Interview with Sarah Drummond, Co-founder & Managing Director at Snook
By Thomas Brandenburg
“We should be looking at the systems and convening the right people around the table to ask ‘What can we deliver that will meet these citizen needs, now and in the future?’ We should do this across a system not just for one organisation.” — Sarah Drummond
What components of service design are most interesting and relevant when working with government and public institutions?
I am interested in the system of relationships, politics, department silos, the dark matter of orgs particularly in Government. What we need to recognise is that Government is both capital g and small g and it is a complex inter-related tangle of public, private and third sector organisations delivering multiple areas of the journey people will go on, both as service users and more widely as citizens.
What fascinates me the most, is the material of service design we need to learn to bend and shape to really bring people together with a united language on what will really work for people in the context were are trying to deliver value.
When we can get our heads all aligned across institutions on how we join up our efforts, that is the exciting bit. The most interesting part, is the journey to get there.
Has the relevance or acceptance of service design changed in government over the last 2-3 years within Ireland?
I work across the UK. Base in London we were joining the already exploding offers the UK capital had to offer. In Scotland, it is an incredible time. Our first.minister included the Scottish approach to service design and a variety of AS led principles in the major programme for Gov. Adding in wider civil service events focusing on One Team Government (#oneteamgov) I am helping organise the future and it is exciting to see folks get behind us and work in smarter and collaborative ways.
In Ireland with the launch of Service Republic they are at an exciting point. There were bubbles for years in pockets across the country but there seems to be a tipping point they are now moving into which is building on some successful work in the Irish bank, Cork institute for technology and Musgraves so the public sector is getting behind it.
Do you think there are specific aspects that make it more difficult for government institutions to adopt a human-centered perspective?
There are many issues not only relevant to public services and government but here are two that I think that stand out.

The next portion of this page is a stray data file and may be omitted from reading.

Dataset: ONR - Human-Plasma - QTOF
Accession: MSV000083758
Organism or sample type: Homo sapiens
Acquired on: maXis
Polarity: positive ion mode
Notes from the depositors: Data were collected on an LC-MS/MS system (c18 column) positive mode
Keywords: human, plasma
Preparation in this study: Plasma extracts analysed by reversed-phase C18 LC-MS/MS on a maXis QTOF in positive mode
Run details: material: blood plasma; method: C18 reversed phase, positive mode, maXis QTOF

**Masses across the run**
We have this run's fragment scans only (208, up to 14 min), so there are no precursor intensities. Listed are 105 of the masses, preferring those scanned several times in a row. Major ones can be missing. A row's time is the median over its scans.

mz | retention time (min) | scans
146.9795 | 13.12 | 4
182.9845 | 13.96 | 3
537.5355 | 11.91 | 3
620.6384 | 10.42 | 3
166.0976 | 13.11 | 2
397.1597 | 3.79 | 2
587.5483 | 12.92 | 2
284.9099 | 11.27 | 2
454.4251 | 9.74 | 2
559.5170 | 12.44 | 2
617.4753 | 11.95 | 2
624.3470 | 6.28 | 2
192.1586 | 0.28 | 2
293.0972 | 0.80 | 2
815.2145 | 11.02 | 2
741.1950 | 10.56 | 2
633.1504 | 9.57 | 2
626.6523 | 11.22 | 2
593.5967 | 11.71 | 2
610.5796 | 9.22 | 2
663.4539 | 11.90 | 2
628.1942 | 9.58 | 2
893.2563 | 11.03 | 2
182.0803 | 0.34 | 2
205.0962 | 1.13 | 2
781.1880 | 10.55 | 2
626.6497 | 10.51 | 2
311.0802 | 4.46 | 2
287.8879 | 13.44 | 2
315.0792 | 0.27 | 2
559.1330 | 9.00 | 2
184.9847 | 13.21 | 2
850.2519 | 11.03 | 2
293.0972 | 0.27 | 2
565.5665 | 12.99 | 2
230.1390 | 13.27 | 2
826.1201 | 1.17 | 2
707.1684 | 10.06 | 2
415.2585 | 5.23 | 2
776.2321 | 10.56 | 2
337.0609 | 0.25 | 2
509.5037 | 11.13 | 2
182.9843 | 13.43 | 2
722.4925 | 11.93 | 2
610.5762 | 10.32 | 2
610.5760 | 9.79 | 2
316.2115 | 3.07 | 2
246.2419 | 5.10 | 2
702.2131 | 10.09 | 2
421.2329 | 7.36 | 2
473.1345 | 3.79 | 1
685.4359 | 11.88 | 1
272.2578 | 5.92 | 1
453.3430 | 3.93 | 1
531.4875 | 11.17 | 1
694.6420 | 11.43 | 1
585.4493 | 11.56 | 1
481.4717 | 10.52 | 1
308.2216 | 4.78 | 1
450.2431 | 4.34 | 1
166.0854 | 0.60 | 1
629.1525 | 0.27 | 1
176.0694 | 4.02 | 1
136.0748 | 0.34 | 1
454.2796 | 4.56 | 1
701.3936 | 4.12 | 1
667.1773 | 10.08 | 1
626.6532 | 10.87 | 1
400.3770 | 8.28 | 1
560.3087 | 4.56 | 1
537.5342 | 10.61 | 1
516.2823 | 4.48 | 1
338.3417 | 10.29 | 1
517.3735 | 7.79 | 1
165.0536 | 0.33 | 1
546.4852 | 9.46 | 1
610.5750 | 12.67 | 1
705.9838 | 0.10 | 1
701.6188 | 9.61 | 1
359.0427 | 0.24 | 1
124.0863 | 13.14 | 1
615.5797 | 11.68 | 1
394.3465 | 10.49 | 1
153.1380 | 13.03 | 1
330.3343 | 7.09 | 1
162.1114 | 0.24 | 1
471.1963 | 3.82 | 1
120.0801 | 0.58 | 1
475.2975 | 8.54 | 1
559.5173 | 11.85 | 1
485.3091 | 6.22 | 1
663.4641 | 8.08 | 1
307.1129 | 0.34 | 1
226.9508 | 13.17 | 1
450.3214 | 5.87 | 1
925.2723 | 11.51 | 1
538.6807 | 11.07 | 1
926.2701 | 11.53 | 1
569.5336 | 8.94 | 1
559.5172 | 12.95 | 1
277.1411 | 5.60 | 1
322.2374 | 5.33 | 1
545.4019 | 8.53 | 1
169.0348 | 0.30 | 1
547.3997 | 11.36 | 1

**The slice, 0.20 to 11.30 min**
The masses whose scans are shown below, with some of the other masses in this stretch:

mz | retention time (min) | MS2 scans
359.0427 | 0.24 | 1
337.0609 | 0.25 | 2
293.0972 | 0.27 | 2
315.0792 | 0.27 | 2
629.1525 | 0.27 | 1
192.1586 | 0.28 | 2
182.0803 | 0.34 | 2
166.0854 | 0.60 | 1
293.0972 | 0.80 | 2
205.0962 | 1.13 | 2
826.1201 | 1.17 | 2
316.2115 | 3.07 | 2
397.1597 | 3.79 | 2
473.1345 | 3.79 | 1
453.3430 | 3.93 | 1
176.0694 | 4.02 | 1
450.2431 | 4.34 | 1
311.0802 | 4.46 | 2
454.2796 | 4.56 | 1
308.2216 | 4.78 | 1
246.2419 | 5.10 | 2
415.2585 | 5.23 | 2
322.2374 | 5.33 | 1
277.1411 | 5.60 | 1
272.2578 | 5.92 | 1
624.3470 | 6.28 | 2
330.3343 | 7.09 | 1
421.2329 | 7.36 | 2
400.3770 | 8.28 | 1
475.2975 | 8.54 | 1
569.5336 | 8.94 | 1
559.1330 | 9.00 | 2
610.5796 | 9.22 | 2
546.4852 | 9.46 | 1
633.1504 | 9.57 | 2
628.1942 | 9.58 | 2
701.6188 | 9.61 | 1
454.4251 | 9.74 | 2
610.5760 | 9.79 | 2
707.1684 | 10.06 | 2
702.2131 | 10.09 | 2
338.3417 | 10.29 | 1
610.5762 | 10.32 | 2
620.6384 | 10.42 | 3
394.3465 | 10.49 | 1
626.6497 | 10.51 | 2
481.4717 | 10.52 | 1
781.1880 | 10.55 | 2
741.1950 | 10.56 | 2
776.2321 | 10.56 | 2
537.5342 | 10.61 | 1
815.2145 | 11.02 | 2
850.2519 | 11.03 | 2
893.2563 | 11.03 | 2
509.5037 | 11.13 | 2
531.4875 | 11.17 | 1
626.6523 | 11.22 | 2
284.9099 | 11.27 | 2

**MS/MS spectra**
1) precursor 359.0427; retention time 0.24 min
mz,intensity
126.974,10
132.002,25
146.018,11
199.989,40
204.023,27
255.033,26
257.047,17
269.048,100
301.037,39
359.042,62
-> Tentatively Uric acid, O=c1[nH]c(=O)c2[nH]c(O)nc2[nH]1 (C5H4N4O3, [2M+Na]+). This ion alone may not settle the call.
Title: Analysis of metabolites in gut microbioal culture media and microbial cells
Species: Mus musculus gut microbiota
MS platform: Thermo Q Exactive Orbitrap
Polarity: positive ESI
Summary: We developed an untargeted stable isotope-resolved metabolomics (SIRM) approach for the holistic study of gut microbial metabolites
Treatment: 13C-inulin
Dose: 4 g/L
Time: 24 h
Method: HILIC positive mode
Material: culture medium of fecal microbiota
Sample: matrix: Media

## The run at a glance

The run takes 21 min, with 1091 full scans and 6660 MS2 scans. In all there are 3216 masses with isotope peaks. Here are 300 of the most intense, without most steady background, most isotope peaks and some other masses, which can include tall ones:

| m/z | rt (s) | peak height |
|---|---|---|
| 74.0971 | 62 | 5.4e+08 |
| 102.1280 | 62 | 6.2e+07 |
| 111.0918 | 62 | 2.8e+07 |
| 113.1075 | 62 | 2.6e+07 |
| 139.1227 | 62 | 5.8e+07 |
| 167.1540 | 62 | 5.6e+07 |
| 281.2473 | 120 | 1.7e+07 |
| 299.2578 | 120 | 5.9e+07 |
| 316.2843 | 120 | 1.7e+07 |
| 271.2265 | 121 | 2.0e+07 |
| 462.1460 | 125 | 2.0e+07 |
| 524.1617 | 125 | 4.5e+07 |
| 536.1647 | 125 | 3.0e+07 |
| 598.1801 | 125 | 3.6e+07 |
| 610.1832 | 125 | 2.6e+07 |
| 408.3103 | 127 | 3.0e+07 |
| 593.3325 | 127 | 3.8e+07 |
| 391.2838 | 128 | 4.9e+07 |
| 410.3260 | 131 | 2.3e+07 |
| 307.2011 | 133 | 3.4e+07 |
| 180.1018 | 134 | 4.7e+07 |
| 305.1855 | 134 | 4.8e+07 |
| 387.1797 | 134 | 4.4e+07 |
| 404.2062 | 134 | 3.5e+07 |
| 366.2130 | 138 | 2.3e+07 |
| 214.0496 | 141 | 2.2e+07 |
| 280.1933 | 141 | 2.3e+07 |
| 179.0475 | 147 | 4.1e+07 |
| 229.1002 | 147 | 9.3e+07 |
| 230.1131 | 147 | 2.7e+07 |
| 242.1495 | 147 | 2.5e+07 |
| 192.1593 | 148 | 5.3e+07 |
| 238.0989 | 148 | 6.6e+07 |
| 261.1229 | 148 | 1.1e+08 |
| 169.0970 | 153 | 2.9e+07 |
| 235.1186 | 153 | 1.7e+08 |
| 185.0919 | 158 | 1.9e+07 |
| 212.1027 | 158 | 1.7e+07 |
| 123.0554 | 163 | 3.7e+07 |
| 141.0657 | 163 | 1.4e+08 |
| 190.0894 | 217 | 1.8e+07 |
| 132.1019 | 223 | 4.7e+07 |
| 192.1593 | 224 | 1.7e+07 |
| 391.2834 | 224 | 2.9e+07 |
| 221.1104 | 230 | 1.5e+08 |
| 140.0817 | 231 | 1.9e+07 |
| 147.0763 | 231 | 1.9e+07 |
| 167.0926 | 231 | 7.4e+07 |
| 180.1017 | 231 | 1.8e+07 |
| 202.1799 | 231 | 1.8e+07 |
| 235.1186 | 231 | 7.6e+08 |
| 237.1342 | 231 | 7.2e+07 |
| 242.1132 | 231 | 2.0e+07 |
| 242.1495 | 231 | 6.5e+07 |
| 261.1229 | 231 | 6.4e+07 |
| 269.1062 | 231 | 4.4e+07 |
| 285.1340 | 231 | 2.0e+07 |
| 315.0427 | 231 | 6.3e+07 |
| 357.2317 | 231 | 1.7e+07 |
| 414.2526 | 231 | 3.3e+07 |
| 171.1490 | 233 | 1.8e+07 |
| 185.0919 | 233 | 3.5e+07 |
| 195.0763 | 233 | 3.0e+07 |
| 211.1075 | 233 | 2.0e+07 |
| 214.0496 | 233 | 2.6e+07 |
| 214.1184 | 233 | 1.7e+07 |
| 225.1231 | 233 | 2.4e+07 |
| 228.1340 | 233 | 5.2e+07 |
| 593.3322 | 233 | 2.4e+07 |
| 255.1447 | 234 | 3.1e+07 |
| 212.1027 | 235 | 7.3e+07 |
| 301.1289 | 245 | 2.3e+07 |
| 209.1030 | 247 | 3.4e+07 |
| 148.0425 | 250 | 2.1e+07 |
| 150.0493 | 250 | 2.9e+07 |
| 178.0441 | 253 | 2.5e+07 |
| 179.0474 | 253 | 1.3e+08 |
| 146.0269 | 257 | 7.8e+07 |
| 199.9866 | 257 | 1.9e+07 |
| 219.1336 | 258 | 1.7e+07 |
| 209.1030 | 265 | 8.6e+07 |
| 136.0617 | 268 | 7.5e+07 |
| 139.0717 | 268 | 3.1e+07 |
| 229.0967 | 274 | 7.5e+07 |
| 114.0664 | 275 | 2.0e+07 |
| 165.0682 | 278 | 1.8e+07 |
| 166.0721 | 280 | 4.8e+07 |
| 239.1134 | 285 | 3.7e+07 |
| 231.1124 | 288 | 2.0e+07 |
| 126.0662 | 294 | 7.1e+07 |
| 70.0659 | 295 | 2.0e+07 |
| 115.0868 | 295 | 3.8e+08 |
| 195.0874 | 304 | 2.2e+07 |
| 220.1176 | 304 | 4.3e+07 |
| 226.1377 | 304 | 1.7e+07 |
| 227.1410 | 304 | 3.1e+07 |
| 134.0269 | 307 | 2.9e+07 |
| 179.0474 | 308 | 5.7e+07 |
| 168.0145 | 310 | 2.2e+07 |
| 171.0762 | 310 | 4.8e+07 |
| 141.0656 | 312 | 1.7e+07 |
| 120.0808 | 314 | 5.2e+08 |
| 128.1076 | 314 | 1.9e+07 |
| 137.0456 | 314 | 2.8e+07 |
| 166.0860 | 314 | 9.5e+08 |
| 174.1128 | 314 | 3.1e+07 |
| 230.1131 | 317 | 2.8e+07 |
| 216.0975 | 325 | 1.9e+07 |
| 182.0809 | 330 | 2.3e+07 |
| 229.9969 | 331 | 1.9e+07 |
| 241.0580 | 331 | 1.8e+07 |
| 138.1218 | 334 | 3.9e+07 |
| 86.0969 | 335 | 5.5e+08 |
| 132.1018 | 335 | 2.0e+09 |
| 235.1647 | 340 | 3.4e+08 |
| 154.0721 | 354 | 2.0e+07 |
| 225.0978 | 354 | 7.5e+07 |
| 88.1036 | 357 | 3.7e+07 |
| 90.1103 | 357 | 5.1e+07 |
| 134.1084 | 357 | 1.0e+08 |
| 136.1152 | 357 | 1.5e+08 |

#1. Policy is often removed from delivery. We need to work on bringing that closer together to ensure we develop policy that supports a design led approach. We’ve worked with the likes of Policy Lab the UK who are helping policy-makers understand how design led methods can help inform better written policy.
#2. The digital divide. We have a major problem on our hands for the future in designing what is possible. Outside of government orgs like Government Digital Service and the major cities we have a lag in digital literacy. This is harmful for the future of how we might build smart, efficient and secure services.
Given that government institutions can be very large and complex, are there specific business units/parts of the organization that you find typically embrace service design first?
Most times, CEO gets it, and in the government context a director gets it, but it gets difficult lower within the organization as you think about middle management et all.
I like working at the heart of delivery with digital teams, corporate services and, operational departments. We usually help connect them strategically with the senior team and get buy in. This usually means that we are working to do teh work and gain alignment but given that we have outside perspective we gain more traction to help organizations move forward.
Lastly. I believe that the frontline staff understand service design. Their tacit knowledge is crucial and much needed for positively innovating services as an organisation. As you work in large organization find ways to engage and empower them!
How would you like to see the practice of service design evolve in the public sector?
Devolve it to frontline. As a discipline we should be making ourselves redundant and building the tools of tomorrow to allow others to iteratively improve services based on feedback and data.
We should be looking at the systems and convening the right people around the table to ask ‘What can we deliver that will meet these citizen needs, now and in the future?’ We should do this across a system not just for one organisation. If our work is good in building capacity and training people within organizations should be empowered to be ok by themselves to carry forward the service design torch.
Be sure to see Sarah’s presentation, ““Ireland’s first Service Design centre | Building design capabilities across local government” at the upcoming 2017 SDN Global Conference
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